(0,33MB).
Case 2

An 8-year-old girl with SCD was admitted to the emergency department due respiratory failure and fever with a pathologic CXR in which left lower lobe infiltration was observed. Due to ACS suspicion, patient was transferred to the PICU for early respiratory support. On admission, LUS showed left lung global collapse with 0.3cm pleural effusion. Both images can be compared in Fig. 2. NIV was initiated to optimize respiratory support, requiring CPAP up to 8cmH2O and FiO2 up to 50%. Clinical and ultrasonographic evolution was favorable, allowing the suspension of support in the following 48h. CXR image after VNI lung recruitment can be compared in Fig. 2.

Figure 2.

Patient 2. (A) Initial chest radiography before lung recruitment. Coalescent opacities in left lower lobe (black arrow). No pleural effusion observed. (B) Lung ultrasound image before VNI lung recruitment. Tissular pattern suggesting consolidation (white star). No air bronchogram is observed. The lung partner is similar to the spleen pattern (white point). White arrow shows the doble-rail image of the diaphragm. (C) Chest-X radiography after recruitment. Area of hazy with increased lung opacity (black star).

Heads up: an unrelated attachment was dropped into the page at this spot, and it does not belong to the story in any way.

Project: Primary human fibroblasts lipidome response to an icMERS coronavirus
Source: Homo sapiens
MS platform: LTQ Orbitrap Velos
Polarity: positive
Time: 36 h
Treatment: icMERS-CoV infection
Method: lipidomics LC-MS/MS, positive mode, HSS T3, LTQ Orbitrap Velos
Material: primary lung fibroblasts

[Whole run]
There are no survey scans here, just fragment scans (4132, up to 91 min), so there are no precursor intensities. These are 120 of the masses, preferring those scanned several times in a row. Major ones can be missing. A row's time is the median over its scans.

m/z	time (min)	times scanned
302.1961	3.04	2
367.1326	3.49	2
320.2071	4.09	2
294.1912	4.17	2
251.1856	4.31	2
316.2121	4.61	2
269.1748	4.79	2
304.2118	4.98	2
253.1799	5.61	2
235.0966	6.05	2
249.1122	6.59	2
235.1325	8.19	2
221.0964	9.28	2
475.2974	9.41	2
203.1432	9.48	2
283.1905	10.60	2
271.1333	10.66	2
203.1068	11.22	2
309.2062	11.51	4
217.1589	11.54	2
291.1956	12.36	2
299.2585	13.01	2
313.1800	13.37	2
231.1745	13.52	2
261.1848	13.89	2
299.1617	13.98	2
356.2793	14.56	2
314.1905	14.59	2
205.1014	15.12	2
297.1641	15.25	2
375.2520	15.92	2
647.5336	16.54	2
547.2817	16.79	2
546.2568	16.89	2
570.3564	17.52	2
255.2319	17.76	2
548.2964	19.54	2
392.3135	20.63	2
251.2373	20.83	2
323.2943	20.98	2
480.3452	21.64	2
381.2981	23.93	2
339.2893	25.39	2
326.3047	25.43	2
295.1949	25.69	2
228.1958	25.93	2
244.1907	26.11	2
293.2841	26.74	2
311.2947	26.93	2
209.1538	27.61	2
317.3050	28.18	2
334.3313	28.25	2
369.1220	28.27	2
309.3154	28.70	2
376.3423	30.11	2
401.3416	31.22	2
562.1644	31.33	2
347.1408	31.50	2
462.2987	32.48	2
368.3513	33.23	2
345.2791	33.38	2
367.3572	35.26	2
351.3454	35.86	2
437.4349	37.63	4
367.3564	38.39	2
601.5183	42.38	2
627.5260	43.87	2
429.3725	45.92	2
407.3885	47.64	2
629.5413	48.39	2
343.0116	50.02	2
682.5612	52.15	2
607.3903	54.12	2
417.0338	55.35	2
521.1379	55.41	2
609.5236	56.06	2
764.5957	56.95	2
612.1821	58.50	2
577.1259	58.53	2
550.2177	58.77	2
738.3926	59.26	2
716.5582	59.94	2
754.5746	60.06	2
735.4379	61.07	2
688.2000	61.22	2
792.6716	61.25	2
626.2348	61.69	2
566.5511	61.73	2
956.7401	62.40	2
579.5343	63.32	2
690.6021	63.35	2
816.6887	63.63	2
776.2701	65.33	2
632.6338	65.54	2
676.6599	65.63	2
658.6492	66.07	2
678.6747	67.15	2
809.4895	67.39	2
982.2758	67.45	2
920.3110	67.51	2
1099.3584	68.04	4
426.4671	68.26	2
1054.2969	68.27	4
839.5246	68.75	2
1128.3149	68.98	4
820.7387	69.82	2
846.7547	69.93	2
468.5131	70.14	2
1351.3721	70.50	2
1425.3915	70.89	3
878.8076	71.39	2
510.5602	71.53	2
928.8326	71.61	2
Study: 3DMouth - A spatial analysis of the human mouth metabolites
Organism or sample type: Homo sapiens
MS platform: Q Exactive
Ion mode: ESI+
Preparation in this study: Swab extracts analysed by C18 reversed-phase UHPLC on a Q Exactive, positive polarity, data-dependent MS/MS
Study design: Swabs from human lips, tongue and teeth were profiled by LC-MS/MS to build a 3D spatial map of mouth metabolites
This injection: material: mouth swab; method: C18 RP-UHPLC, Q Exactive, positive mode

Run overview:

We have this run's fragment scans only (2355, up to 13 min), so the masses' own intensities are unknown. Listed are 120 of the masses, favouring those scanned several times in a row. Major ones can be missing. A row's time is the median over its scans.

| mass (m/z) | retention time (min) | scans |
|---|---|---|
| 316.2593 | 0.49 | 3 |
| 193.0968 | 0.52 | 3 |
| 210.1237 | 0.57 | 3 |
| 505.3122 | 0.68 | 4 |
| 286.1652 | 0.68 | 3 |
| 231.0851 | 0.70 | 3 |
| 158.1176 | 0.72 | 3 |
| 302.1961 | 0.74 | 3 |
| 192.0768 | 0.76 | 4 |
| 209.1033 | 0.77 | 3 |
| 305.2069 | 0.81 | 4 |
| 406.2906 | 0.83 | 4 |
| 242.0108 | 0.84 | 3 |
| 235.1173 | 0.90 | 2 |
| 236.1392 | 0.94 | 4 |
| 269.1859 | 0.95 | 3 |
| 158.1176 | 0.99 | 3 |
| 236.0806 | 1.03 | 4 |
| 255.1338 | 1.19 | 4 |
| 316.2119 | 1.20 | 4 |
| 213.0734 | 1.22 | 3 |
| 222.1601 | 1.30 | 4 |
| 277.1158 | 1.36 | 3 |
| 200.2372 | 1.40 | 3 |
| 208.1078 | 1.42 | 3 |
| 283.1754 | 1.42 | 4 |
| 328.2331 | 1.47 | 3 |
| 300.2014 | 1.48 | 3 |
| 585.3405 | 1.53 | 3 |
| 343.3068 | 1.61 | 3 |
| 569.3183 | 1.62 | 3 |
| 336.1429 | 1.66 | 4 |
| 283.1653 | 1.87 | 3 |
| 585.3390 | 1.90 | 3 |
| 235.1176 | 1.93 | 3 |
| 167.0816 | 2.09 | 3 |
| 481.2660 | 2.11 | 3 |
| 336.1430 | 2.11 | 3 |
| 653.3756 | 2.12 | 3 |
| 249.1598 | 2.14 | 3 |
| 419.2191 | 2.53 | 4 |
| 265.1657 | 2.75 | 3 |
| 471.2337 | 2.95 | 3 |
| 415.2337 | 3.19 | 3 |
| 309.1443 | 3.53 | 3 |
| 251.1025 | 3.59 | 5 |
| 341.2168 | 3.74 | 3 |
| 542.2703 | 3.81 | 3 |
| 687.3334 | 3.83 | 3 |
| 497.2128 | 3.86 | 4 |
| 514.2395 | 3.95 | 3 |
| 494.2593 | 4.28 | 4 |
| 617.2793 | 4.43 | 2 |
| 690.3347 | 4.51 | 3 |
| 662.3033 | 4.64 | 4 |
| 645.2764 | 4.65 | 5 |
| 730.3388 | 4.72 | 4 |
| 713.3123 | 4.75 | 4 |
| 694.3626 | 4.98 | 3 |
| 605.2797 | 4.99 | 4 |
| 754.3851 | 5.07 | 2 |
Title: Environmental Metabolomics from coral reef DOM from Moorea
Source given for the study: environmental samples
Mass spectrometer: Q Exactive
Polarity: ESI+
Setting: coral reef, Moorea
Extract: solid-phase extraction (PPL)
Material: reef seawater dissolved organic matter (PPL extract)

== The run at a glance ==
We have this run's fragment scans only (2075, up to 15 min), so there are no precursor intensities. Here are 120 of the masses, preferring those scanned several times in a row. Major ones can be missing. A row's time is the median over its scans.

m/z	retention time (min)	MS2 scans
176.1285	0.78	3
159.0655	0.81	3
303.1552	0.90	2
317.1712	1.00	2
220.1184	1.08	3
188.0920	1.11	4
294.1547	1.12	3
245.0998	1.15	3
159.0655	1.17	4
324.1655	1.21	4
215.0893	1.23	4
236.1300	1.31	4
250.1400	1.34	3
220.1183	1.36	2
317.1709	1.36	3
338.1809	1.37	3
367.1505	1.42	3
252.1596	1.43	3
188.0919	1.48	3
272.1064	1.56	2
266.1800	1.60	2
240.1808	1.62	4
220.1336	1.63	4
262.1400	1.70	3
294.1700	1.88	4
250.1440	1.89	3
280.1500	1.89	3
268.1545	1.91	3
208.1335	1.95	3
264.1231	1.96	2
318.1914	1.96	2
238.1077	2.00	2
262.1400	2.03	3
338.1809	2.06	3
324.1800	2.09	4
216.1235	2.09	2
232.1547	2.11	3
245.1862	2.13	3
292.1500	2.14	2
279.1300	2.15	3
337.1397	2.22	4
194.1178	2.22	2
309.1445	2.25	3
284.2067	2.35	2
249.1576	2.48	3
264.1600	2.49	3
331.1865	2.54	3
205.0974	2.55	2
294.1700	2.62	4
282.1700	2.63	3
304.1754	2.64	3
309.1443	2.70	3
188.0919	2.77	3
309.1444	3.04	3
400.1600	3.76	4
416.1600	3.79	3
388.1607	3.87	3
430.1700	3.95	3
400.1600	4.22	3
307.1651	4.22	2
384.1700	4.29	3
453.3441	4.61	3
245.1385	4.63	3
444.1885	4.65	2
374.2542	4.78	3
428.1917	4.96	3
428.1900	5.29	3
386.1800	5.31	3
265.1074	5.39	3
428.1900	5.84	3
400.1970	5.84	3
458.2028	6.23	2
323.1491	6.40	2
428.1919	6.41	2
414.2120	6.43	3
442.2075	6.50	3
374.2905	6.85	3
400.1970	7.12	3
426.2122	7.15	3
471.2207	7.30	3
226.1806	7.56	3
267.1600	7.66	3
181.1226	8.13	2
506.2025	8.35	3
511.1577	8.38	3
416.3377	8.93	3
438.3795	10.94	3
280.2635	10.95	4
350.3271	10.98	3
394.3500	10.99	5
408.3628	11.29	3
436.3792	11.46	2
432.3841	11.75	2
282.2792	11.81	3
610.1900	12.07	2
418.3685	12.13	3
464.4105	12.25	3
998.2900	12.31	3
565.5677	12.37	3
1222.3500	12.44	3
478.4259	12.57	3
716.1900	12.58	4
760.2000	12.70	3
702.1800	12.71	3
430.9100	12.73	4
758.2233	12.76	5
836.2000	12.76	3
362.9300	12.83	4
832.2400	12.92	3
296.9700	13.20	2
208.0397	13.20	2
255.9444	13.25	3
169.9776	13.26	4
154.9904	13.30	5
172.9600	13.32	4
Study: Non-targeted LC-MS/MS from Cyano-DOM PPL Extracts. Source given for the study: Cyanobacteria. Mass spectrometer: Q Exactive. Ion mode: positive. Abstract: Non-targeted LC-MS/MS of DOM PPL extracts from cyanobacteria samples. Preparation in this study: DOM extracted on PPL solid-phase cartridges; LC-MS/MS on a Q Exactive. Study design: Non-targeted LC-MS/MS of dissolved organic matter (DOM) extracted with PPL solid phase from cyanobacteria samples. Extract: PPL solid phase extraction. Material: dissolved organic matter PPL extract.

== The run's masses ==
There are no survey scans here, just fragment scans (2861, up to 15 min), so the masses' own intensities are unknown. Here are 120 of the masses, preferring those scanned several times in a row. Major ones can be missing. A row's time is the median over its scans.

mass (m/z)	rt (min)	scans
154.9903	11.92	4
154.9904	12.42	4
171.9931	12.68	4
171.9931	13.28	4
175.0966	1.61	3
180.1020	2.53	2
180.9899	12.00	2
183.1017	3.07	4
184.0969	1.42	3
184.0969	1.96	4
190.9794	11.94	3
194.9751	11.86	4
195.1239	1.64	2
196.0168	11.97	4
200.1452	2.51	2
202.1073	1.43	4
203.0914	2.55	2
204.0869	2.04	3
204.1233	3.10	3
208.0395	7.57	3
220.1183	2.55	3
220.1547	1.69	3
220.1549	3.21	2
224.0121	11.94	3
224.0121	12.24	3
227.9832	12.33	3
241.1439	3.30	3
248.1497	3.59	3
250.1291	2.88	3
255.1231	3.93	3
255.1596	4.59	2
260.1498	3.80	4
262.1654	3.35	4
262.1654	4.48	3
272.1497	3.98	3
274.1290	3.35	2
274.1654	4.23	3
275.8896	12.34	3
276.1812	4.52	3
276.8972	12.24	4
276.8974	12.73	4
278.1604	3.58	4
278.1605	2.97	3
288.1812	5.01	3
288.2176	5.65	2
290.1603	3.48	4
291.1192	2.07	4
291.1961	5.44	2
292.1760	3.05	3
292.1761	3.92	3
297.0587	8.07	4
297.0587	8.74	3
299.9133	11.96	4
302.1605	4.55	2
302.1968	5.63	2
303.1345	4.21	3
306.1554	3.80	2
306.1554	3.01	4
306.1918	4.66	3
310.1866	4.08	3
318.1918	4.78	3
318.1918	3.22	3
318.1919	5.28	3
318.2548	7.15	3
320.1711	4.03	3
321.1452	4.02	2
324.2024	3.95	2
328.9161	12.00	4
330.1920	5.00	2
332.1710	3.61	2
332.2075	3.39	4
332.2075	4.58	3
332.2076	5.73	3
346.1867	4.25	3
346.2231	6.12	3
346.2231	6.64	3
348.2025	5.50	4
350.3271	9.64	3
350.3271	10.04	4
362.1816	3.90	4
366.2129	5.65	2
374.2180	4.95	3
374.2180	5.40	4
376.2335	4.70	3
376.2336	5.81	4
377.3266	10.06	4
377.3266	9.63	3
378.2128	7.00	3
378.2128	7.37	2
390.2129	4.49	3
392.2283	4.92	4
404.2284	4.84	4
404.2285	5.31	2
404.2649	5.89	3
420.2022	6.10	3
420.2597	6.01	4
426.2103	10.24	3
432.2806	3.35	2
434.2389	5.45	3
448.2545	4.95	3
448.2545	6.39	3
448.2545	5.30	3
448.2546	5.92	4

(0,26MB).

Thanks to lung ultrasound bedside controls, PEEP parameters were increased until an improvement in lung aeration in both patients. Moreover, while the echographic and clinical improvement was simultaneous, CXR did not reveal major changes.